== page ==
Perfect, I’m Not

Perfect, I’m Not

From Chicken Soup for the Preteen Soul

Perfect, I’m Not

“Owwww!” Robert yelled, backing away from me. “That hurt!”

“What do you mean? I just hit you with my jacket!” I said, laughing. Robert was the cutest boy in class, and I had a major crush on him. I hadn’t meant to hurt him; I wanted him to like me. Besides, it was just a lightweight jacket.

But Robert didn’t act like someone who had been hit with a lightweight jacket. He was crying and holding his left shoulder.

“What’s going on?” our sixth-grade teacher, Mr. Mobley, asked.

“My shoulder . . . it hurts!” Robert groaned.

The next thing I knew, Robert was heading to the nurse’s office. And I, bewildered, was marching back from recess and into our classroom with the other kids.

We started our spelling lesson, and I tried to pay attention as Mr. Mobley read the words for our weekly practice test.

Then someone knocked on our classroom door. When Mr. Mobley opened the door, a student volunteer from the office handed him a note. Every pair of eyes was riveted on Mr. Mobley. A note from the office usually signaled big trouble for somebody. This time, the somebody was me. Mr. Mobley looked up from the note and said, “Julie, Mr. Sinclair wants to see you in his office right away. He says you should take your belongings with you.”

Oh, no! I was being sent to the principal’s office. What would my parents say? With all eyes now turned in my direction, I dragged myself over to the coat hooks and grabbed the offending jacket. Embarrassment floated around me like a dirty cloud of dust.

How could a stupid jacket hurt anybody? I wondered as the door clicked shut behind me. I slid my arms through the jacket sleeves and slipped my hands into its pockets. Huh? My right hand closed over a hard, round object. I pulled it out. I had forgotten that my brand-new Duncan Imperial yo-yo was in my pocket. I felt my legs weaken. So I had hurt Robert not with my jacket, but with my yo-yo. As I crossed the courtyard to the principal’s office, I prayed, Please don’t let Robert be hurt too badly. And please don’t let Mr. Sinclair call my mom.

When I reached the office, the school secretary ushered me in to see the principal without making me wait—not exactly a good sign.

“What happened, Julie?” Mr. Sinclair asked. He came out from behind his big wooden desk and sat on a chair next to me.

“We were goofing around . . . and . . . I hit Robert on his shoulder with my jacket. I . . . um . . . I guess I had this in my pocket.” I opened my palm to show him the shiny red yo-yo I’d bought with my allowance. “I’m sorry. I’m really sorry. I was only teasing. I didn’t mean to hurt him.” Little snorting sounds were coming out of my nose now, and my shoulders were heaving with barely suppressed sobs.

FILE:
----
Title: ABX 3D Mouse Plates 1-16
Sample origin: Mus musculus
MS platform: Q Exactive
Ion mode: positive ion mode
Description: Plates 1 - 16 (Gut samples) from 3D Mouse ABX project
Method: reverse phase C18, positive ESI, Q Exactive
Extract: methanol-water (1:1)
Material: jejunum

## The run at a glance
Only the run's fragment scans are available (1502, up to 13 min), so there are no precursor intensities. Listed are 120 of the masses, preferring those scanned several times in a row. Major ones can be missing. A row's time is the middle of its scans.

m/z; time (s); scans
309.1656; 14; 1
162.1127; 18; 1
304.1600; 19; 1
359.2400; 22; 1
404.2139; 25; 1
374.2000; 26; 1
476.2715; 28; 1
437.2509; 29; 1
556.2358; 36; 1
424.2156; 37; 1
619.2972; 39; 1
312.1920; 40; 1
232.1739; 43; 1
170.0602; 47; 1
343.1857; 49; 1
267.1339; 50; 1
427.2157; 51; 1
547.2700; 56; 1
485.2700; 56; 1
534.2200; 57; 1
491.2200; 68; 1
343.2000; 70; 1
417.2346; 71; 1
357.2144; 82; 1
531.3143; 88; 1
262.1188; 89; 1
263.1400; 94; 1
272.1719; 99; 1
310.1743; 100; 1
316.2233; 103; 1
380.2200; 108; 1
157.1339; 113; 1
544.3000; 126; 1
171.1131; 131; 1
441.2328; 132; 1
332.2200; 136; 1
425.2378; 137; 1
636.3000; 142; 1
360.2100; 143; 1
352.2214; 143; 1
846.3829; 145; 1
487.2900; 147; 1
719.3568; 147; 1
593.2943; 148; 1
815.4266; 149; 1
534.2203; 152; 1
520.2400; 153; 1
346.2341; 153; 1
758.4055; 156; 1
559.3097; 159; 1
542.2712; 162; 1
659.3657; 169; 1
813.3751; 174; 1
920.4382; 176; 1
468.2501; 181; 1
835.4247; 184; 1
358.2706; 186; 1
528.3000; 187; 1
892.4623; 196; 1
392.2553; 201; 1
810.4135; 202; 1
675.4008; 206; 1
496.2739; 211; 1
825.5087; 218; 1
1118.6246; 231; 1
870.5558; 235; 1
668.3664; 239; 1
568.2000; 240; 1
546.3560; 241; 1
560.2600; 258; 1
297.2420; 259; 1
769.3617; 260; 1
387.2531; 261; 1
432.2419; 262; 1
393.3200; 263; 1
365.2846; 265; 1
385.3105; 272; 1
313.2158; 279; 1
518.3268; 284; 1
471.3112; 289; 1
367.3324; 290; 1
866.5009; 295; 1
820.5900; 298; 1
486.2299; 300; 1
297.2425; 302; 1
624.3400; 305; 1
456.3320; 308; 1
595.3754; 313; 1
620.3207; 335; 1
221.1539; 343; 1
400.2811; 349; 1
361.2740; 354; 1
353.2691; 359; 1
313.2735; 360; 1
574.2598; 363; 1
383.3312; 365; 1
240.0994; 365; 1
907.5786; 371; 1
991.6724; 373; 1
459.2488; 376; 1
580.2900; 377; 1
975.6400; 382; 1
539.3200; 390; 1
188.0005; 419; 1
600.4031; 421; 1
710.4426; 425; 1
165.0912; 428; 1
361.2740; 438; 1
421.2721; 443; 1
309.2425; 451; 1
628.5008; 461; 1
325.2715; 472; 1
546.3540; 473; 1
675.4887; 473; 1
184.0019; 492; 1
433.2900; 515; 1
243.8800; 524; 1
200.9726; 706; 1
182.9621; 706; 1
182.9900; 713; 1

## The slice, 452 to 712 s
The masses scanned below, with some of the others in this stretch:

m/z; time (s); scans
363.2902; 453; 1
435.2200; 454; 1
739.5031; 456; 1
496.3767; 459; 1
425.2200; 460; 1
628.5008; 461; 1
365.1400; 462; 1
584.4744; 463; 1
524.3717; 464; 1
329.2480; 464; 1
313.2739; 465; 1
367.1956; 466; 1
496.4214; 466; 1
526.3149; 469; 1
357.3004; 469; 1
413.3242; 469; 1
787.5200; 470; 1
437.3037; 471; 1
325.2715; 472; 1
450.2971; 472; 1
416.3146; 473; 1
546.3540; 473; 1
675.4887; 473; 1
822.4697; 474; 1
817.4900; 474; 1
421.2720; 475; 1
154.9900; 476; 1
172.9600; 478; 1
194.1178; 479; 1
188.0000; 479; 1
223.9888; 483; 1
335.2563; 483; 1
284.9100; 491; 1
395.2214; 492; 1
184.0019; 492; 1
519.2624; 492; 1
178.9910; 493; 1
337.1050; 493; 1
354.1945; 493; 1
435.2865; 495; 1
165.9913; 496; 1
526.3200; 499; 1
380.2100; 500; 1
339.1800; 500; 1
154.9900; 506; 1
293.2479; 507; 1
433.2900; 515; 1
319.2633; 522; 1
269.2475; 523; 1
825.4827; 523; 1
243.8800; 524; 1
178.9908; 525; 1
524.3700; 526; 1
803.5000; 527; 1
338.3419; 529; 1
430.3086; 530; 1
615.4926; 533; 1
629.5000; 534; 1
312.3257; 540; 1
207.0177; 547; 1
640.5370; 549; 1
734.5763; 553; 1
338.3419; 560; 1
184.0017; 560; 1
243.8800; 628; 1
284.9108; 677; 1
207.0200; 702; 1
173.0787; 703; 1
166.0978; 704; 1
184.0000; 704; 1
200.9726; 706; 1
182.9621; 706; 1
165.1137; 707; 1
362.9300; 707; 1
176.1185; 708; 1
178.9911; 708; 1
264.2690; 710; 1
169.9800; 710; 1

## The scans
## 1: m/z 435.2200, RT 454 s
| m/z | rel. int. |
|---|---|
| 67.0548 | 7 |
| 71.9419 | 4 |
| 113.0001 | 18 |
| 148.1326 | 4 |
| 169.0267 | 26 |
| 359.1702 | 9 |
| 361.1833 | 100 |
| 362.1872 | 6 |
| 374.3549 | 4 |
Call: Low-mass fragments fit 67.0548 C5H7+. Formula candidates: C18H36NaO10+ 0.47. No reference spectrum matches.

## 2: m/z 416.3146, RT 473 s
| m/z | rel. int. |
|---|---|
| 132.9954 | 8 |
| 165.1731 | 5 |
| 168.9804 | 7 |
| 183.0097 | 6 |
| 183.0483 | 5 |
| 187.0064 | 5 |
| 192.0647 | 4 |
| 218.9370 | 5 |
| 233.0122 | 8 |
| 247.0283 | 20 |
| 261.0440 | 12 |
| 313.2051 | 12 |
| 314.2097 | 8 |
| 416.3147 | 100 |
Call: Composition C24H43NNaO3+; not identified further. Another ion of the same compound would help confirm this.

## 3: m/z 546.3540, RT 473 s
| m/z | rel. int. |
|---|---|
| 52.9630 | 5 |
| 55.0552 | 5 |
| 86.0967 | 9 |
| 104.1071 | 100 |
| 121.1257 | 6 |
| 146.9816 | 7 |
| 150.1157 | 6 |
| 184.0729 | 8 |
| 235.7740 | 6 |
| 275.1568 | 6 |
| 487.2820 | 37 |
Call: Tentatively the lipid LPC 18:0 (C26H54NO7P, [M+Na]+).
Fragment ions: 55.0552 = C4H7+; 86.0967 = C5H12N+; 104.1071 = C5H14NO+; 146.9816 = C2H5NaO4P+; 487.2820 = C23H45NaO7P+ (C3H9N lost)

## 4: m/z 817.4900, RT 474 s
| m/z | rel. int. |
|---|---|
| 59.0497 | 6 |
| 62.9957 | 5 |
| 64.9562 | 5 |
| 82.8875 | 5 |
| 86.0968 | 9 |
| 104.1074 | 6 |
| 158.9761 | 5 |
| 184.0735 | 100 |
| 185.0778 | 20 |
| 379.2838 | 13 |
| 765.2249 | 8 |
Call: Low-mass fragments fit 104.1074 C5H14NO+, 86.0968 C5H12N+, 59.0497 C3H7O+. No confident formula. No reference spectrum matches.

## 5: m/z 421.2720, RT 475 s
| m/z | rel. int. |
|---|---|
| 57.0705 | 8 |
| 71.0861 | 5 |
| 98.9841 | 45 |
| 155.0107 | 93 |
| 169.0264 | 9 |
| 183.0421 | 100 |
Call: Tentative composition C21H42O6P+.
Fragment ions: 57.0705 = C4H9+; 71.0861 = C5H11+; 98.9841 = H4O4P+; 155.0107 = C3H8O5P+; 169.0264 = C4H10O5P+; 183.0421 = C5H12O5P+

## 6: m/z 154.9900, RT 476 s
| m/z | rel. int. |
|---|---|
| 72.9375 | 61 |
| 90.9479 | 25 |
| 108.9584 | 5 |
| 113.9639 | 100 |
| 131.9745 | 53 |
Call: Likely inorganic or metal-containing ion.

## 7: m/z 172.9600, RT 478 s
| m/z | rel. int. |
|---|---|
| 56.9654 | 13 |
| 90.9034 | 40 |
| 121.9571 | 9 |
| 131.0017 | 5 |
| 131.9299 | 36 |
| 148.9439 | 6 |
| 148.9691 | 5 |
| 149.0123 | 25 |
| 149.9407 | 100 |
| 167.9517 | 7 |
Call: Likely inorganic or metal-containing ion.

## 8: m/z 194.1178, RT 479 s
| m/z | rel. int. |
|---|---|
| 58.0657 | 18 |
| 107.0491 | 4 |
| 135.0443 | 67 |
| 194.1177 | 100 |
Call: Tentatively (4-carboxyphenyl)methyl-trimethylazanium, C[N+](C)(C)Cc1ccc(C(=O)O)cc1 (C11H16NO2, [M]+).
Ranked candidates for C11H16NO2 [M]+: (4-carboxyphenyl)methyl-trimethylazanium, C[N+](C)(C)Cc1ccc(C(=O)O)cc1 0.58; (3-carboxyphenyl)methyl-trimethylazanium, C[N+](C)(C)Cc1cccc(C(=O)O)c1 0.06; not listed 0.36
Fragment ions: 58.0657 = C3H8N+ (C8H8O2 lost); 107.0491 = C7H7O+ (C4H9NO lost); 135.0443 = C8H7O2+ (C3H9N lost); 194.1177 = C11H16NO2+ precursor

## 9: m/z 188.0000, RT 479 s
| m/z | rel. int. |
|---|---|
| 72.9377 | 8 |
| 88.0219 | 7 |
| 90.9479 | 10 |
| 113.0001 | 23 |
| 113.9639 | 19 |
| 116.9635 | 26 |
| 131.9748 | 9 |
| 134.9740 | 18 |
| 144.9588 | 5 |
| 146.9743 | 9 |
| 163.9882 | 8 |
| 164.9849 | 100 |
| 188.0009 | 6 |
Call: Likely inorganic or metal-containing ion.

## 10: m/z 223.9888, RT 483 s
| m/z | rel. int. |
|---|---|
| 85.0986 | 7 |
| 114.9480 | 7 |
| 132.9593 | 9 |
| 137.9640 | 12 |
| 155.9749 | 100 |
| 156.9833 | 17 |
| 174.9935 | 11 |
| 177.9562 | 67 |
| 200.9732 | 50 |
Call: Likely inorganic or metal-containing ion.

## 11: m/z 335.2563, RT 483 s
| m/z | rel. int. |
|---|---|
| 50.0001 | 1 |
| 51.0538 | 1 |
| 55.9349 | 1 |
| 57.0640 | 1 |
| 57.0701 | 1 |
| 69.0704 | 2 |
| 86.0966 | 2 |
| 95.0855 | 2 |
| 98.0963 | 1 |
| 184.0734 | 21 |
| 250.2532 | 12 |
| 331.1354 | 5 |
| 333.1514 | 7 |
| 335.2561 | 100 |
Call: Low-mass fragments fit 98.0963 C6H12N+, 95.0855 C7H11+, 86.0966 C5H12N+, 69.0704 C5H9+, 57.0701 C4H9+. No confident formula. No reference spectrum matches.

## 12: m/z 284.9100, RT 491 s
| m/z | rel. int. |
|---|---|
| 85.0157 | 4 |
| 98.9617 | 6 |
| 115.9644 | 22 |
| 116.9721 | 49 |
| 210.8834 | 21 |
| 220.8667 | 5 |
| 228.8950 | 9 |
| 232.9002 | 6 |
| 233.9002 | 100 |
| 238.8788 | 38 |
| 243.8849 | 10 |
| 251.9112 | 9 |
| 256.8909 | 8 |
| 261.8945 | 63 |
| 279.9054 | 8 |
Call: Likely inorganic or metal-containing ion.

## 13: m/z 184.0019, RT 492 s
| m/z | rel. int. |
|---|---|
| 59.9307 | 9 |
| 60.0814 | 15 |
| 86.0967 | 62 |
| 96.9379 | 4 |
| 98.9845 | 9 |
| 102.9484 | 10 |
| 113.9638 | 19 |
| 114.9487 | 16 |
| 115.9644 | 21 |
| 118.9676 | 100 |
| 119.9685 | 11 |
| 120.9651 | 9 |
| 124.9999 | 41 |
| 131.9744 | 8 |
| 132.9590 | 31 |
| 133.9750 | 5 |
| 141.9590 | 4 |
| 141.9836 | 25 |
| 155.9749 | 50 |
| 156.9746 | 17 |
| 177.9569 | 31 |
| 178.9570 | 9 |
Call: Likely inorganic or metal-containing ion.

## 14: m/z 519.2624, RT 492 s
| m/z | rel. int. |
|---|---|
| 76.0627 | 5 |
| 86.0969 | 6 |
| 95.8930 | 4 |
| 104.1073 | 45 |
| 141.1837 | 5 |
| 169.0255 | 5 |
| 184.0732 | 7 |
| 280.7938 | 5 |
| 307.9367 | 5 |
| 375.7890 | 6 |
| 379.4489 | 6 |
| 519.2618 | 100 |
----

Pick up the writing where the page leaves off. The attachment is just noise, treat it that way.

“I know you well enough to believe you. But Robert has a knot on his shoulder that’s about the size of your yo-yo. His mother is very upset. She’s taken him to the doctor.”

My head hung so low, it nearly touched my knees. More than anything, I wanted to melt into a puddle and trickle away under the door.

“I’m sure you didn’t mean to hurt anyone,” Mr. Sinclair went on. “But because Robert was injured, I have to send you home for the rest of the day. Please wait in the outer office until your mother comes to pick you up.”

My eyes widened. Now I’m going to get it! I thought.

I had plenty of time to think while I waited for my mother. I was always trying to be the “perfect student.” Straight A’s and praise from my teachers were rewarded with more praise and affection at home from my parents. What will happen now? I wondered. I had never been in trouble at school before.

Ten hopelessly long minutes later, my mother opened the door to the office. Her face looked serious. “Come on,” she said. “You can tell me about it in the car.”

During our short ride home, I told her the whole story. I’d been teasing Robert because I had a crush on him. I hadn’t meant to hurt him. We pulled into our driveway. “I’m s-s-sorry, Mom,” I said. My body tensed, ready for the punishment I knew I deserved.

Mom leaned toward me, and I sucked in my breath, waiting to see what would happen. Would she yell? Would she slap me? I really didn’t know what to expect.

My mother put one arm behind me and reached across in front of me with the other. Then she wrapped me tightly in a hug.

“I never told any of you kids this,” she said, “but I did something even worse when I was in elementary school. I bit a boy on the arm—on purpose. I got called to the principal’s office, too.” What? My mother, who never did anything wrong, had bitten a boy at school? The thought was too funny. I caught her eye. “I guess we’re just a couple of troublemakers, aren’t we, Honey?” Mom said with a smile.

“I guess so,” I said. In spite of the tears streaming down my face, I started to laugh. Pretty soon, Mom was laughing, too.

The next day, Robert was back at school, recovered except for a little tenderness. As soon as I saw him, I apologized, and our lives went back to normal.

But something important had changed. I had learned that life goes on, even when you make a mistake, and that a child can grow up to become a wise adult even after doing something foolish or hurtful. And to my great surprise and relief, I learned that I didn’t have to be perfect to be loved.

Julia Wasson Render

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